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United States v. Shipp

December 16, 2009

UNITED STATES OF AMERICA, PLAINTIFF-APPELLEE,
v.
VAUDA VIRGLE SHIPP, JR., DEFENDANT-APPELLANT.



Appeal from the United States District Court for the Northern District of Oklahoma (D.C. Nos. 4:04-CR-00214-CVE-1 and 4:08-CV-00277-CVE-SAJ).

The opinion of the court was delivered by: Seymour, Circuit Judge.

PUBLISH

Before HENRY, Chief Judge, SEYMOUR and HOLMES, Circuit Judges.

Mr. Vauda Virgle Shipp, Jr., appeals the district court's denial of his 28 U.S.C. § 2255 habeas petition. We granted a certificate of appealability ("COA") on one issue: whether "Chambers v. United States, -- U.S. --, 129 S.Ct. 687 (2009), applies retroactively on collateral review to convictions that were final at the time the case was decided by the Supreme Court." See May 1, 2009 Order. We conclude that Mr. Shipp is entitled to retroactive application of Chambers to his § 2255 petition. Accordingly, we reverse and remand.

I.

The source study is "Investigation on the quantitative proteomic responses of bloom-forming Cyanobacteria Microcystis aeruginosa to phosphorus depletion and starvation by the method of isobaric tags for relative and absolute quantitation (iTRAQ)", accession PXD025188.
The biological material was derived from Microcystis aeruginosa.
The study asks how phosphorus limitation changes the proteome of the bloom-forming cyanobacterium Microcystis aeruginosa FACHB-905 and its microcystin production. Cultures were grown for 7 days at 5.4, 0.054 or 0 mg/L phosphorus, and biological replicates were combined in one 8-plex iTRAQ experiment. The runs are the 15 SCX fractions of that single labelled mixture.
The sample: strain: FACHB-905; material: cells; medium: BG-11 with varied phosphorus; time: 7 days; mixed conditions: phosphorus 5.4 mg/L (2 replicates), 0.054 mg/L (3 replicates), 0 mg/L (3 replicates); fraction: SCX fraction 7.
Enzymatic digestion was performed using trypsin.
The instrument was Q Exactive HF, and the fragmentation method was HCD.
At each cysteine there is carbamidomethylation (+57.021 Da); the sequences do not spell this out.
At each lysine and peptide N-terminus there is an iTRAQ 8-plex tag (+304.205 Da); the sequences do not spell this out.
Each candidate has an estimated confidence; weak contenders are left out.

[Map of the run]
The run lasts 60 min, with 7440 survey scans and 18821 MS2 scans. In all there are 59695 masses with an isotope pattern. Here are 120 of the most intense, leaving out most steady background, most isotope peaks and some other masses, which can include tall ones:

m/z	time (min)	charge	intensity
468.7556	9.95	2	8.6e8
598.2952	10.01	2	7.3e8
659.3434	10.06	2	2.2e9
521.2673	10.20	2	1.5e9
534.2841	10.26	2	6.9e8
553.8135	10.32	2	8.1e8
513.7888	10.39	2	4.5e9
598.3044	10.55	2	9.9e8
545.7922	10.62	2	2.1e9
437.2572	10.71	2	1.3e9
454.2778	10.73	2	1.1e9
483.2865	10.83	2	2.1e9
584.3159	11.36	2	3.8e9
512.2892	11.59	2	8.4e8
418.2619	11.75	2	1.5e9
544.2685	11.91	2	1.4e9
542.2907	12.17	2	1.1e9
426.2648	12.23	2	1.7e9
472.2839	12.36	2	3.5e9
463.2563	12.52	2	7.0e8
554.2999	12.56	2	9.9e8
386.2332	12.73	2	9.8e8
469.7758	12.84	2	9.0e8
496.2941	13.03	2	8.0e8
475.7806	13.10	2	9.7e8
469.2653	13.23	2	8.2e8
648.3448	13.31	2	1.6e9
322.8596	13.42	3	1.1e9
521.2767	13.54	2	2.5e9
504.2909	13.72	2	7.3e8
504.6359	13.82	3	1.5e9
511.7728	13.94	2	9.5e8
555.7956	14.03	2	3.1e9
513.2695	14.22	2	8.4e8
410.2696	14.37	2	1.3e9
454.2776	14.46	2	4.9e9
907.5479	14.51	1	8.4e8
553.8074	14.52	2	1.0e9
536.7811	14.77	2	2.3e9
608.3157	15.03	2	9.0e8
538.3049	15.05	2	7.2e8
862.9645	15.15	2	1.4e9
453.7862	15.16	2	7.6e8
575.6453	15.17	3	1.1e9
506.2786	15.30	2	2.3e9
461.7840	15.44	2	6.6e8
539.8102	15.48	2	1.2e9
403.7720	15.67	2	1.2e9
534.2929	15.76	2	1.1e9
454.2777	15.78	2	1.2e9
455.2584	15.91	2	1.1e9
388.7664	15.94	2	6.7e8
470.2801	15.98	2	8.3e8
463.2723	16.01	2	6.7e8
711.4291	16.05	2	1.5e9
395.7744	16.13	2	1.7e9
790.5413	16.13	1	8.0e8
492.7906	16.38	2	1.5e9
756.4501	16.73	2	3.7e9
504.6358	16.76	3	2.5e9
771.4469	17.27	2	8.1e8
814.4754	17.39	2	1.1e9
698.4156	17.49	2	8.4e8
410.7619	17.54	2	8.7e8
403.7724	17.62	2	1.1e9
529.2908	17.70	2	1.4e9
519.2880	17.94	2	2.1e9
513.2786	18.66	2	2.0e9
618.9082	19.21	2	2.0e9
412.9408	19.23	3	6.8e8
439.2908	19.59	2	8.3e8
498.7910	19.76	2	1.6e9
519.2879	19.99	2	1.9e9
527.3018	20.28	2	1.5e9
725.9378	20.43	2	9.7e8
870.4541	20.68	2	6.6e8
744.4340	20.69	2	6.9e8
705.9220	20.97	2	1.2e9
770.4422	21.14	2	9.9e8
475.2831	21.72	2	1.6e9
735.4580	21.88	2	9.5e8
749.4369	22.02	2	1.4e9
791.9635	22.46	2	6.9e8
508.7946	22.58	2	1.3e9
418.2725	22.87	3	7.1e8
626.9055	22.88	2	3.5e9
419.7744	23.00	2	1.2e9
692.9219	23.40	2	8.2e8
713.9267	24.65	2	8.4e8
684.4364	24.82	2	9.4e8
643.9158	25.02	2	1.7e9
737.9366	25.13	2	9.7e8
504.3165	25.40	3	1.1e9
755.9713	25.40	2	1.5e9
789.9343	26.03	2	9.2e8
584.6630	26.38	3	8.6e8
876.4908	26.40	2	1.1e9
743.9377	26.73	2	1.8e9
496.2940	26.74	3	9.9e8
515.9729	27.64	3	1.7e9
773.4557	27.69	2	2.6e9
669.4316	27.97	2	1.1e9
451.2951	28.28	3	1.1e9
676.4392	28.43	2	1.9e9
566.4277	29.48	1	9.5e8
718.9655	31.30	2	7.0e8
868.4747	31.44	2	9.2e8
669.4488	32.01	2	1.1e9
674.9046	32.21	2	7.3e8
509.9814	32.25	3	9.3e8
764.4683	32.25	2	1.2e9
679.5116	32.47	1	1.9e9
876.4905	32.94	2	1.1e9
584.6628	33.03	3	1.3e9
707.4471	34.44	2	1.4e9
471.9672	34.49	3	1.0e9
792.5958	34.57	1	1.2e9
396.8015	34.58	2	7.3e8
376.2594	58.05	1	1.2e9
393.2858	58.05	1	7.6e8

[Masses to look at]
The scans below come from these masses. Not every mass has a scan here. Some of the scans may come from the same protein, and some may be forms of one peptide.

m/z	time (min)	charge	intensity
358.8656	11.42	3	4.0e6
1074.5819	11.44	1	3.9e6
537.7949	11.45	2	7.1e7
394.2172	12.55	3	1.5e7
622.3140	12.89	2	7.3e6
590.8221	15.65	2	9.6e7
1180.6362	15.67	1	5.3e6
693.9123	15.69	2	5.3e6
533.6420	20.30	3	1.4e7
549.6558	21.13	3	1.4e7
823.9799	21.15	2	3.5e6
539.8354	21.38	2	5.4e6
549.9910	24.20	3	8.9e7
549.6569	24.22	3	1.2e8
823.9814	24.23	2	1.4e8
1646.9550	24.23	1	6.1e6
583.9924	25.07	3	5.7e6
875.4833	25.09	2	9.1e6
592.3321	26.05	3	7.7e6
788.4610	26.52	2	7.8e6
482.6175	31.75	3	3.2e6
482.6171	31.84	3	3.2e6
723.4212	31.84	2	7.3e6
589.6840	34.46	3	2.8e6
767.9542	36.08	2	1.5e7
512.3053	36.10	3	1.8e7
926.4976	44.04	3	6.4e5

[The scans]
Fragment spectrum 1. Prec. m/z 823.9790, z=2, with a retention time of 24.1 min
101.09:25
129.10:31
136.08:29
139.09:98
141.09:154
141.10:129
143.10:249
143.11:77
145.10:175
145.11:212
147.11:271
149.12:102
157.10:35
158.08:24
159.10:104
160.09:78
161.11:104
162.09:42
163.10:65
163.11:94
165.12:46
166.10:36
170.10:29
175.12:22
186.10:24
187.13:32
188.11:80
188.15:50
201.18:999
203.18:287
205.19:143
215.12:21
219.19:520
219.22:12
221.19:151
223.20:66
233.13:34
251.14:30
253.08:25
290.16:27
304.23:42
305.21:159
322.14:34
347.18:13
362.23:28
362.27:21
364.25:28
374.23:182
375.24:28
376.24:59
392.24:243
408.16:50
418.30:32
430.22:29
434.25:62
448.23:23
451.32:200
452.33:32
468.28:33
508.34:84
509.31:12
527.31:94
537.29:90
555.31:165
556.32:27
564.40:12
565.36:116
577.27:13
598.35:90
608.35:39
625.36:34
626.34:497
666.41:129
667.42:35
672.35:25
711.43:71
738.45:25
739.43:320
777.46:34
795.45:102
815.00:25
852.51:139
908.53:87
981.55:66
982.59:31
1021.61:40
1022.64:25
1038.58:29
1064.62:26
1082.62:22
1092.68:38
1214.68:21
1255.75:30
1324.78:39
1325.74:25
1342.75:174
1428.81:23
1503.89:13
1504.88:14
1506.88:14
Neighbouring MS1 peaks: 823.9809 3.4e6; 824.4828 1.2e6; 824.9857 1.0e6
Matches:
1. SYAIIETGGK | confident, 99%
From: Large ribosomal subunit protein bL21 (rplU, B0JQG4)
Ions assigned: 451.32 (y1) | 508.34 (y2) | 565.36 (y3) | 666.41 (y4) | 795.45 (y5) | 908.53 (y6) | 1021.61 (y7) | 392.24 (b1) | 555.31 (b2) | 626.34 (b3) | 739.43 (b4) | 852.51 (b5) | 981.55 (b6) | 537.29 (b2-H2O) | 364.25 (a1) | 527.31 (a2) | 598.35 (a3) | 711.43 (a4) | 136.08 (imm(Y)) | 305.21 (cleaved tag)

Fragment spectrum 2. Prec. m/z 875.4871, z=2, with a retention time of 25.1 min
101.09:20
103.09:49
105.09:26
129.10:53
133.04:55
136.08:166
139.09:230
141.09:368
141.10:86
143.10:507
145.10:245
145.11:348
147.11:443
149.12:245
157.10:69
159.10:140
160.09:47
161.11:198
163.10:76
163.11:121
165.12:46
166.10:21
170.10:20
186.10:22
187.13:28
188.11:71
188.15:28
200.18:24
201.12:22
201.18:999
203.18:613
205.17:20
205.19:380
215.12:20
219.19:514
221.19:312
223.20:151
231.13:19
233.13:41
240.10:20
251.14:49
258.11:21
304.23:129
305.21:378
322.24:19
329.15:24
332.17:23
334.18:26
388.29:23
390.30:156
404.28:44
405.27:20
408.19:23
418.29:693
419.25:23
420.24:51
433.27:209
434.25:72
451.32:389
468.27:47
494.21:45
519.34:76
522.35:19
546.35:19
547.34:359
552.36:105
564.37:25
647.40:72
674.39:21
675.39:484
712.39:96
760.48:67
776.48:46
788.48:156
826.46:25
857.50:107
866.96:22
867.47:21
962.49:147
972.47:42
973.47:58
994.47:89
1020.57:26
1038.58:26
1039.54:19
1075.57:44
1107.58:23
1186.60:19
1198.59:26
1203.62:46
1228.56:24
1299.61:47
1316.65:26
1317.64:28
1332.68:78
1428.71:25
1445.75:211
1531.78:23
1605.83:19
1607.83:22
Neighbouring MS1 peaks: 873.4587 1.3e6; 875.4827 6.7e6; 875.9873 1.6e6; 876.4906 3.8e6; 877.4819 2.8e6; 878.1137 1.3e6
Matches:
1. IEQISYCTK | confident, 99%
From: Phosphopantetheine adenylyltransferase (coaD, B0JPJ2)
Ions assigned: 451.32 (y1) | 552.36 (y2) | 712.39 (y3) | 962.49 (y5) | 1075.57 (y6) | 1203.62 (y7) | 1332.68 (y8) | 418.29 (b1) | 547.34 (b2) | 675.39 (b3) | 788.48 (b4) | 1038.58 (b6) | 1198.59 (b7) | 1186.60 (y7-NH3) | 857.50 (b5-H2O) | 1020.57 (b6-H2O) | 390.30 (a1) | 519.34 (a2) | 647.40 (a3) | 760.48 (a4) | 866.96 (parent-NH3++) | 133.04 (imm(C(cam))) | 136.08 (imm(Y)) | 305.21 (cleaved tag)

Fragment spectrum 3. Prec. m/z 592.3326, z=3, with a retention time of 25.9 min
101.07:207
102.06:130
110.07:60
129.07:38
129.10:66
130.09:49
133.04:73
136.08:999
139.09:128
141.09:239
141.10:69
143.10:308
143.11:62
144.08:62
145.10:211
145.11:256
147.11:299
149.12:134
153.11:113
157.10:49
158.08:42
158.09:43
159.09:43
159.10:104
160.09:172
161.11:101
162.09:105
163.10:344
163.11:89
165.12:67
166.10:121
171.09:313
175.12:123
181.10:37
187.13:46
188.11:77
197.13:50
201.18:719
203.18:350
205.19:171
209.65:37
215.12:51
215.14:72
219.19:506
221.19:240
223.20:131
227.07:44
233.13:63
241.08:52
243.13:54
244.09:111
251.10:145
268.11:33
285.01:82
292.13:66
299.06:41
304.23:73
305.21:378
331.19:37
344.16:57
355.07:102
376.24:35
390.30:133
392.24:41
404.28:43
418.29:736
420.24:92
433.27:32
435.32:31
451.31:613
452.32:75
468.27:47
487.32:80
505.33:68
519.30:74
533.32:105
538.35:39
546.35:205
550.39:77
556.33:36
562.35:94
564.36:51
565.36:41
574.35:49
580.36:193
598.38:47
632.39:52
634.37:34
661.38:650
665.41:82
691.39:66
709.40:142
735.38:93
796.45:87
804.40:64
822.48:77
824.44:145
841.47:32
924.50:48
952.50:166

On September 14, 2005, Mr. Shipp was convicted of possessing a firearm after a felony conviction. At sentencing, he was categorized as an "armed career criminal" pursuant to the Armed Career Criminal Act, 18 U.S.C. § 924(e)(2) (2009) (the ACCA), based upon three predicate state convictions: (1) a 1984 conviction for assault with a dangerous weapon, (2) a 1984 conviction for possession of marijuana with intent to distribute, and (3) a 1987 conviction for escape for failure to report to a penal institution after he was permitted to be away on an official pass. Under § 924(e)(2), armed career criminals are subject to a statutory minimum of fifteen years' imprisonment. See Chambers, 129 S.Ct. at 689 (citing § 924(e)(1)). Although the guideline range for Mr. Shipp's offense of conviction was twenty-seven to thirty-three months, his guideline range under the ACCA was 188 to 235 months. The district court therefore sentenced him to 188 months' imprisonment.